When we first started looking for houses one of the first pieces of advice we got was to write a letter to any potential sellers. Really ham it up - tell them that we look forward to raising our children in the house, send a photo of us and the cats, etc. Apparently a friend of ours - who sent a photo of himself and a pretend wife along with his letter - got a house in this manner, despite the fact that there was a higher offer.
I hate to admit it but at first I thought this might be a good idea. D and I are attractive, our cats are cute, who wouldn't want to sell their home to us? Anything to gain an edge and get what we want, right? Thankfully I have D$ - level-headed, fair, "just give me the numbers" D$ - whose swift and disgusted refusal helped me understand what I was really proposing.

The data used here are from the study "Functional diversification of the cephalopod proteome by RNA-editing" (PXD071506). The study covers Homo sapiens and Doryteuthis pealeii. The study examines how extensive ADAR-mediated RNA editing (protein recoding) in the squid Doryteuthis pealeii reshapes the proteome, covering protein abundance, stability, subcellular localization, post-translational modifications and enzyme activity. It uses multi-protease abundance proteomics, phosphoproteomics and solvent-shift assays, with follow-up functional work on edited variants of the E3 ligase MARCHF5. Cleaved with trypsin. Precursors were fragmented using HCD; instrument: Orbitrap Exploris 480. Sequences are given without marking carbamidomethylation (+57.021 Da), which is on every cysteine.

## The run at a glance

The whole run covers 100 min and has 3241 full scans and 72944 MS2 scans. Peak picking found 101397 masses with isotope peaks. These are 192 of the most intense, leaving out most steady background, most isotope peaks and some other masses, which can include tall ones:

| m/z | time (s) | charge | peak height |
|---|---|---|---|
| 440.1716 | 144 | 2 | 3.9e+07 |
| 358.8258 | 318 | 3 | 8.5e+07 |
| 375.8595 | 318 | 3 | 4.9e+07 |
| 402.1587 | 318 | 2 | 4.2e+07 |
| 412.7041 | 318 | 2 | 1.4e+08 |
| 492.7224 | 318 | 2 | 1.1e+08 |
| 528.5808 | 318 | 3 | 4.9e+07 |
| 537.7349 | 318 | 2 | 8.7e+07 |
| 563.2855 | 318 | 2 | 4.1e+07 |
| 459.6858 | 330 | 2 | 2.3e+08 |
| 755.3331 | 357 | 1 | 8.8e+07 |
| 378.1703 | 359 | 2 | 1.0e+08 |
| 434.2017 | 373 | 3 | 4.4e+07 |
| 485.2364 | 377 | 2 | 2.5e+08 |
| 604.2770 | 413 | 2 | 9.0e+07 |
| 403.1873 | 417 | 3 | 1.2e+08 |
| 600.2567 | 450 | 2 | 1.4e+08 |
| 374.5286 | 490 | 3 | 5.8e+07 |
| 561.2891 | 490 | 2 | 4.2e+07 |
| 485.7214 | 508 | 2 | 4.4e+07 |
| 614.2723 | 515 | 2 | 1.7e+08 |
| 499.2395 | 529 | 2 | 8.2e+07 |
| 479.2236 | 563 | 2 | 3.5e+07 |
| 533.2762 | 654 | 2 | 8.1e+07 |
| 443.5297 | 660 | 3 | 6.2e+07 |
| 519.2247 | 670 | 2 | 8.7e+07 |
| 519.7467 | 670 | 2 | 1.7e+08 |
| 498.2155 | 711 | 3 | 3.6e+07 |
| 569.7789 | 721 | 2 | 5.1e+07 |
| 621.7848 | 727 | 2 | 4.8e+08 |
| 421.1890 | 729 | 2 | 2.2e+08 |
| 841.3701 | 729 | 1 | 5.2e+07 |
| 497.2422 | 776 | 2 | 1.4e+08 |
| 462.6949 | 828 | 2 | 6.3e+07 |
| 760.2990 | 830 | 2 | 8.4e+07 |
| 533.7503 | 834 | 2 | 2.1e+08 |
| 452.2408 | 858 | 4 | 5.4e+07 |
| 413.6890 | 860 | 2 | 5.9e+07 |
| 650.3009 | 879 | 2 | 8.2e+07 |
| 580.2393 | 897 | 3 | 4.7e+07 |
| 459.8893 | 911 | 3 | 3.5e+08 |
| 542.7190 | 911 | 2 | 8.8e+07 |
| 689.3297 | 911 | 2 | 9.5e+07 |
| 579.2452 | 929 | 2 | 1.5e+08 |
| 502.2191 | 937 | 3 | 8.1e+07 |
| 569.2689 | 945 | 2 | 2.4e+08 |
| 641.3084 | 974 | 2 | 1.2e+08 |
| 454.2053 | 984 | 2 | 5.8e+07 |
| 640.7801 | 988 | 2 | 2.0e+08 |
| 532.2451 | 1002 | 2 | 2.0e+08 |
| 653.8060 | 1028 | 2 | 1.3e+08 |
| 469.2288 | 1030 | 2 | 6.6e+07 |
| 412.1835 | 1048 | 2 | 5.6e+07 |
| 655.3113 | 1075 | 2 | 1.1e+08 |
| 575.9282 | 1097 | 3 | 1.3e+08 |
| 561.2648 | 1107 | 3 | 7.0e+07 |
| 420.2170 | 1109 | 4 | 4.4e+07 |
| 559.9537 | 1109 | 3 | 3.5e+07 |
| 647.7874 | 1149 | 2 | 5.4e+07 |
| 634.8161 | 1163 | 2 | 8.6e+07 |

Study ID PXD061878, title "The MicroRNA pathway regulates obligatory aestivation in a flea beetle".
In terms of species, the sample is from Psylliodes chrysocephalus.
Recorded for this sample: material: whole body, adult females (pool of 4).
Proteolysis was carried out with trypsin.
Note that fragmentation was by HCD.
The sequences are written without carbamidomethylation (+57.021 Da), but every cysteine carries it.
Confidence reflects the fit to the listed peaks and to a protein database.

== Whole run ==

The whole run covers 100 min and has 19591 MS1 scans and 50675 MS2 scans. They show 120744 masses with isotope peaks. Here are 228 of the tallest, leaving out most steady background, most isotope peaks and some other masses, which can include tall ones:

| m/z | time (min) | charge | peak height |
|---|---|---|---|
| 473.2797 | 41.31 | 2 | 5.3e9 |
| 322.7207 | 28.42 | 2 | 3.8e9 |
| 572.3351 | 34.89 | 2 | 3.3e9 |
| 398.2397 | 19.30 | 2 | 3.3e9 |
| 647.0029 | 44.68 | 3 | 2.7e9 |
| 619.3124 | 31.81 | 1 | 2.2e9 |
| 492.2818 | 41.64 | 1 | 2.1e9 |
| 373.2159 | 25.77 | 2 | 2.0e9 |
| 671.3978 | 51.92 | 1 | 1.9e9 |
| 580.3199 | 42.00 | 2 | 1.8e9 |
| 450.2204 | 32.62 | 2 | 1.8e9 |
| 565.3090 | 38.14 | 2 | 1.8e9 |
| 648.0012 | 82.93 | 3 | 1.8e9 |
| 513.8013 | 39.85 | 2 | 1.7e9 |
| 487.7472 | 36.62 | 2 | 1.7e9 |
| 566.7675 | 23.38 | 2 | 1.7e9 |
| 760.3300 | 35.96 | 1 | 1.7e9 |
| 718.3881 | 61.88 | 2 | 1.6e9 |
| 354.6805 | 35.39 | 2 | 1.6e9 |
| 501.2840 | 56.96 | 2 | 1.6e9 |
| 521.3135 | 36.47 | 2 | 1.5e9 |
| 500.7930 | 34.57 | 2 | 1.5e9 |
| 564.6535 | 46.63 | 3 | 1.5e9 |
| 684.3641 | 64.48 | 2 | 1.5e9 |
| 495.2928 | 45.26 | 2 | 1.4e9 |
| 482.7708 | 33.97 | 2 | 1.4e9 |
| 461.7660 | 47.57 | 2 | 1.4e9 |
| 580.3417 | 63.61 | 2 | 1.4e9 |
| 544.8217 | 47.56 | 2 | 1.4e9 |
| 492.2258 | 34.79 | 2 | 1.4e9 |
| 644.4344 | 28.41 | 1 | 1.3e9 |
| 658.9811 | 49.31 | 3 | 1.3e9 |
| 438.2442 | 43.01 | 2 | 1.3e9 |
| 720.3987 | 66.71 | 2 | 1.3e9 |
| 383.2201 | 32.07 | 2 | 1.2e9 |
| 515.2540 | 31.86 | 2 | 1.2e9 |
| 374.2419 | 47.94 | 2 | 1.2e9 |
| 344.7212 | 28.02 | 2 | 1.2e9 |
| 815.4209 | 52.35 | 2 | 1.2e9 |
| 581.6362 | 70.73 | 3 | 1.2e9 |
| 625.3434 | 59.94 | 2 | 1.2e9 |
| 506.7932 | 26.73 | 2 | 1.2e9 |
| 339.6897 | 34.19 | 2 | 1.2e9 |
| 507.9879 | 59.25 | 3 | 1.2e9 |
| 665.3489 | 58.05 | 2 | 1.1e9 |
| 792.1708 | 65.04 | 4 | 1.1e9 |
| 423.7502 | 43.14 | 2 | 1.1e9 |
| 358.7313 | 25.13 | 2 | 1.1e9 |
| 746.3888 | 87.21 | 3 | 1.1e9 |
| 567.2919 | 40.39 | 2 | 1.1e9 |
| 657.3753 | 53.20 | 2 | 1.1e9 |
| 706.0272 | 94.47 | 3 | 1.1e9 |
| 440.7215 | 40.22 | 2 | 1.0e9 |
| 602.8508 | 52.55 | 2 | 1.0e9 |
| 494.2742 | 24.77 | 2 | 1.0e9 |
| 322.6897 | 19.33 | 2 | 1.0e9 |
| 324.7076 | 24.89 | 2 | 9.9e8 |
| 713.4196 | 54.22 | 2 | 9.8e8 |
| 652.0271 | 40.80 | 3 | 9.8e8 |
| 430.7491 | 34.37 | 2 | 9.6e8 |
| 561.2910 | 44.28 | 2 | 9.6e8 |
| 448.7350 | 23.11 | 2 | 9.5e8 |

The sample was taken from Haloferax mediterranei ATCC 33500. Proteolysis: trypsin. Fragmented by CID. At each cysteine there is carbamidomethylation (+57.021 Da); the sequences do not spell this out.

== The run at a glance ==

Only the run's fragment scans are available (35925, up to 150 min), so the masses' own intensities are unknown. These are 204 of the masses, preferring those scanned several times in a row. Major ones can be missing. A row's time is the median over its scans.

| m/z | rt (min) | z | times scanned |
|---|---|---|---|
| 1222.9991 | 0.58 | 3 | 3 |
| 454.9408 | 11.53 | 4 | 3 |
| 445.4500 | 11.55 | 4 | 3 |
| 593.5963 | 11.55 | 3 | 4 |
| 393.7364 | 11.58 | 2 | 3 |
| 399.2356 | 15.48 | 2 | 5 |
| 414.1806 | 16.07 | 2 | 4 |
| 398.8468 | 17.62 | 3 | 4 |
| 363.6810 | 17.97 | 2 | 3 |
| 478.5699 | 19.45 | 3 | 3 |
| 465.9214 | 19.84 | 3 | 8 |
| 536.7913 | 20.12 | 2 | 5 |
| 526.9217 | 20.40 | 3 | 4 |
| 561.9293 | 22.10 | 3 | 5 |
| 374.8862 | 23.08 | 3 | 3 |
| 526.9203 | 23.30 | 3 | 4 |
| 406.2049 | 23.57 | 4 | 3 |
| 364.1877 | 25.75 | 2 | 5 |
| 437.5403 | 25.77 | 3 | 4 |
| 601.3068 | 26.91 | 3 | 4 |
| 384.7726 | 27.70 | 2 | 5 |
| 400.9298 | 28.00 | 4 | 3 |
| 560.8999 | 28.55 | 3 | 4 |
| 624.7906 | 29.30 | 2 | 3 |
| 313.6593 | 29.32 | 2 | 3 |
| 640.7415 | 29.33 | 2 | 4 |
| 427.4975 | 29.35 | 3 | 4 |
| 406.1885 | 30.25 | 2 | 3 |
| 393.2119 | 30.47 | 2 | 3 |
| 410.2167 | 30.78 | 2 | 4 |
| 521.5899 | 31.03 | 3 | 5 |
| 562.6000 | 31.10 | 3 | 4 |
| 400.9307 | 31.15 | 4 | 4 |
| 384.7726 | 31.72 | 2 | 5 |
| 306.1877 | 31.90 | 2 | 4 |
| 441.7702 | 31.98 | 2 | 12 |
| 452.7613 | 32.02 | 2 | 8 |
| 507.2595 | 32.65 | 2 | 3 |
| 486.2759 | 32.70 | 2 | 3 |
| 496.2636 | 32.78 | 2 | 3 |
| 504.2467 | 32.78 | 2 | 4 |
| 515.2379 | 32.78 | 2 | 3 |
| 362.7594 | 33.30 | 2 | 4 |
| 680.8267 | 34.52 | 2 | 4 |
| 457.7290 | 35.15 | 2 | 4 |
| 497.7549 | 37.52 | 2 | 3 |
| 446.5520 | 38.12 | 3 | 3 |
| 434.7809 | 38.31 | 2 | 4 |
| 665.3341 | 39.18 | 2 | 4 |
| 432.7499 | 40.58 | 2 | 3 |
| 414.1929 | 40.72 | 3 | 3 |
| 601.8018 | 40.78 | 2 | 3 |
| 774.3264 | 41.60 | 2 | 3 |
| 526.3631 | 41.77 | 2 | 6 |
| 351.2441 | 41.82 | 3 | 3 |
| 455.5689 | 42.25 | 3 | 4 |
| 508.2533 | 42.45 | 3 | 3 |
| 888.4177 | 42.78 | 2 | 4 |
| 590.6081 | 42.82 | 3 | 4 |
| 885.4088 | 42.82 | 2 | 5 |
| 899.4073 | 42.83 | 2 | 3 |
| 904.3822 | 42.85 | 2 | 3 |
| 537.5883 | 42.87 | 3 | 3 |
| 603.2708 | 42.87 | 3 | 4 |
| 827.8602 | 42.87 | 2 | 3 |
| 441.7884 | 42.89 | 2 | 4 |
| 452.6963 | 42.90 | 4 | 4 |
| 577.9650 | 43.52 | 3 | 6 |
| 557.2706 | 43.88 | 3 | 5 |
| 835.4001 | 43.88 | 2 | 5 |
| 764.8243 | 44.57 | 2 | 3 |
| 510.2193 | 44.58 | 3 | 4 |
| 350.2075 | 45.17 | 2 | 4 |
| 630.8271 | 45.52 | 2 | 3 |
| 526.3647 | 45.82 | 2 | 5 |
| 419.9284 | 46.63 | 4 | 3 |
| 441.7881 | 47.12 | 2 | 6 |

D$ and I are a white, straight couple. We are in a monogamous relationship and want to have children. We fit exactly the mold that mainstream America considers acceptable, safe, and expected. The mold whose ubiquity in American culture and media makes life harder for anyone for whom it does not fit. That letter we could send? It would say (to what, in Portland, is highly likely to be a white seller): "Sell your house to us because we look like you. Sell your house to us because we fit your expectations of "nice people." Sell your house to us because we are white. Sell your house to us because we are straight. Sell your house to us because we deserve it more (because our orientation and lifestyle do not make you nervous).
And this? This is a thing I will not do. My whole life I have benefited from who I am. Yes, it was without my choosing, but that does not erase the fact that my white, straight privilege is undoubtedly key to the fact that I am even in the position of being able to buy a house at the age of 29. Knowing this, I will not chose to forcibly wield that privilege in order to knock any potential competitors off the playing field.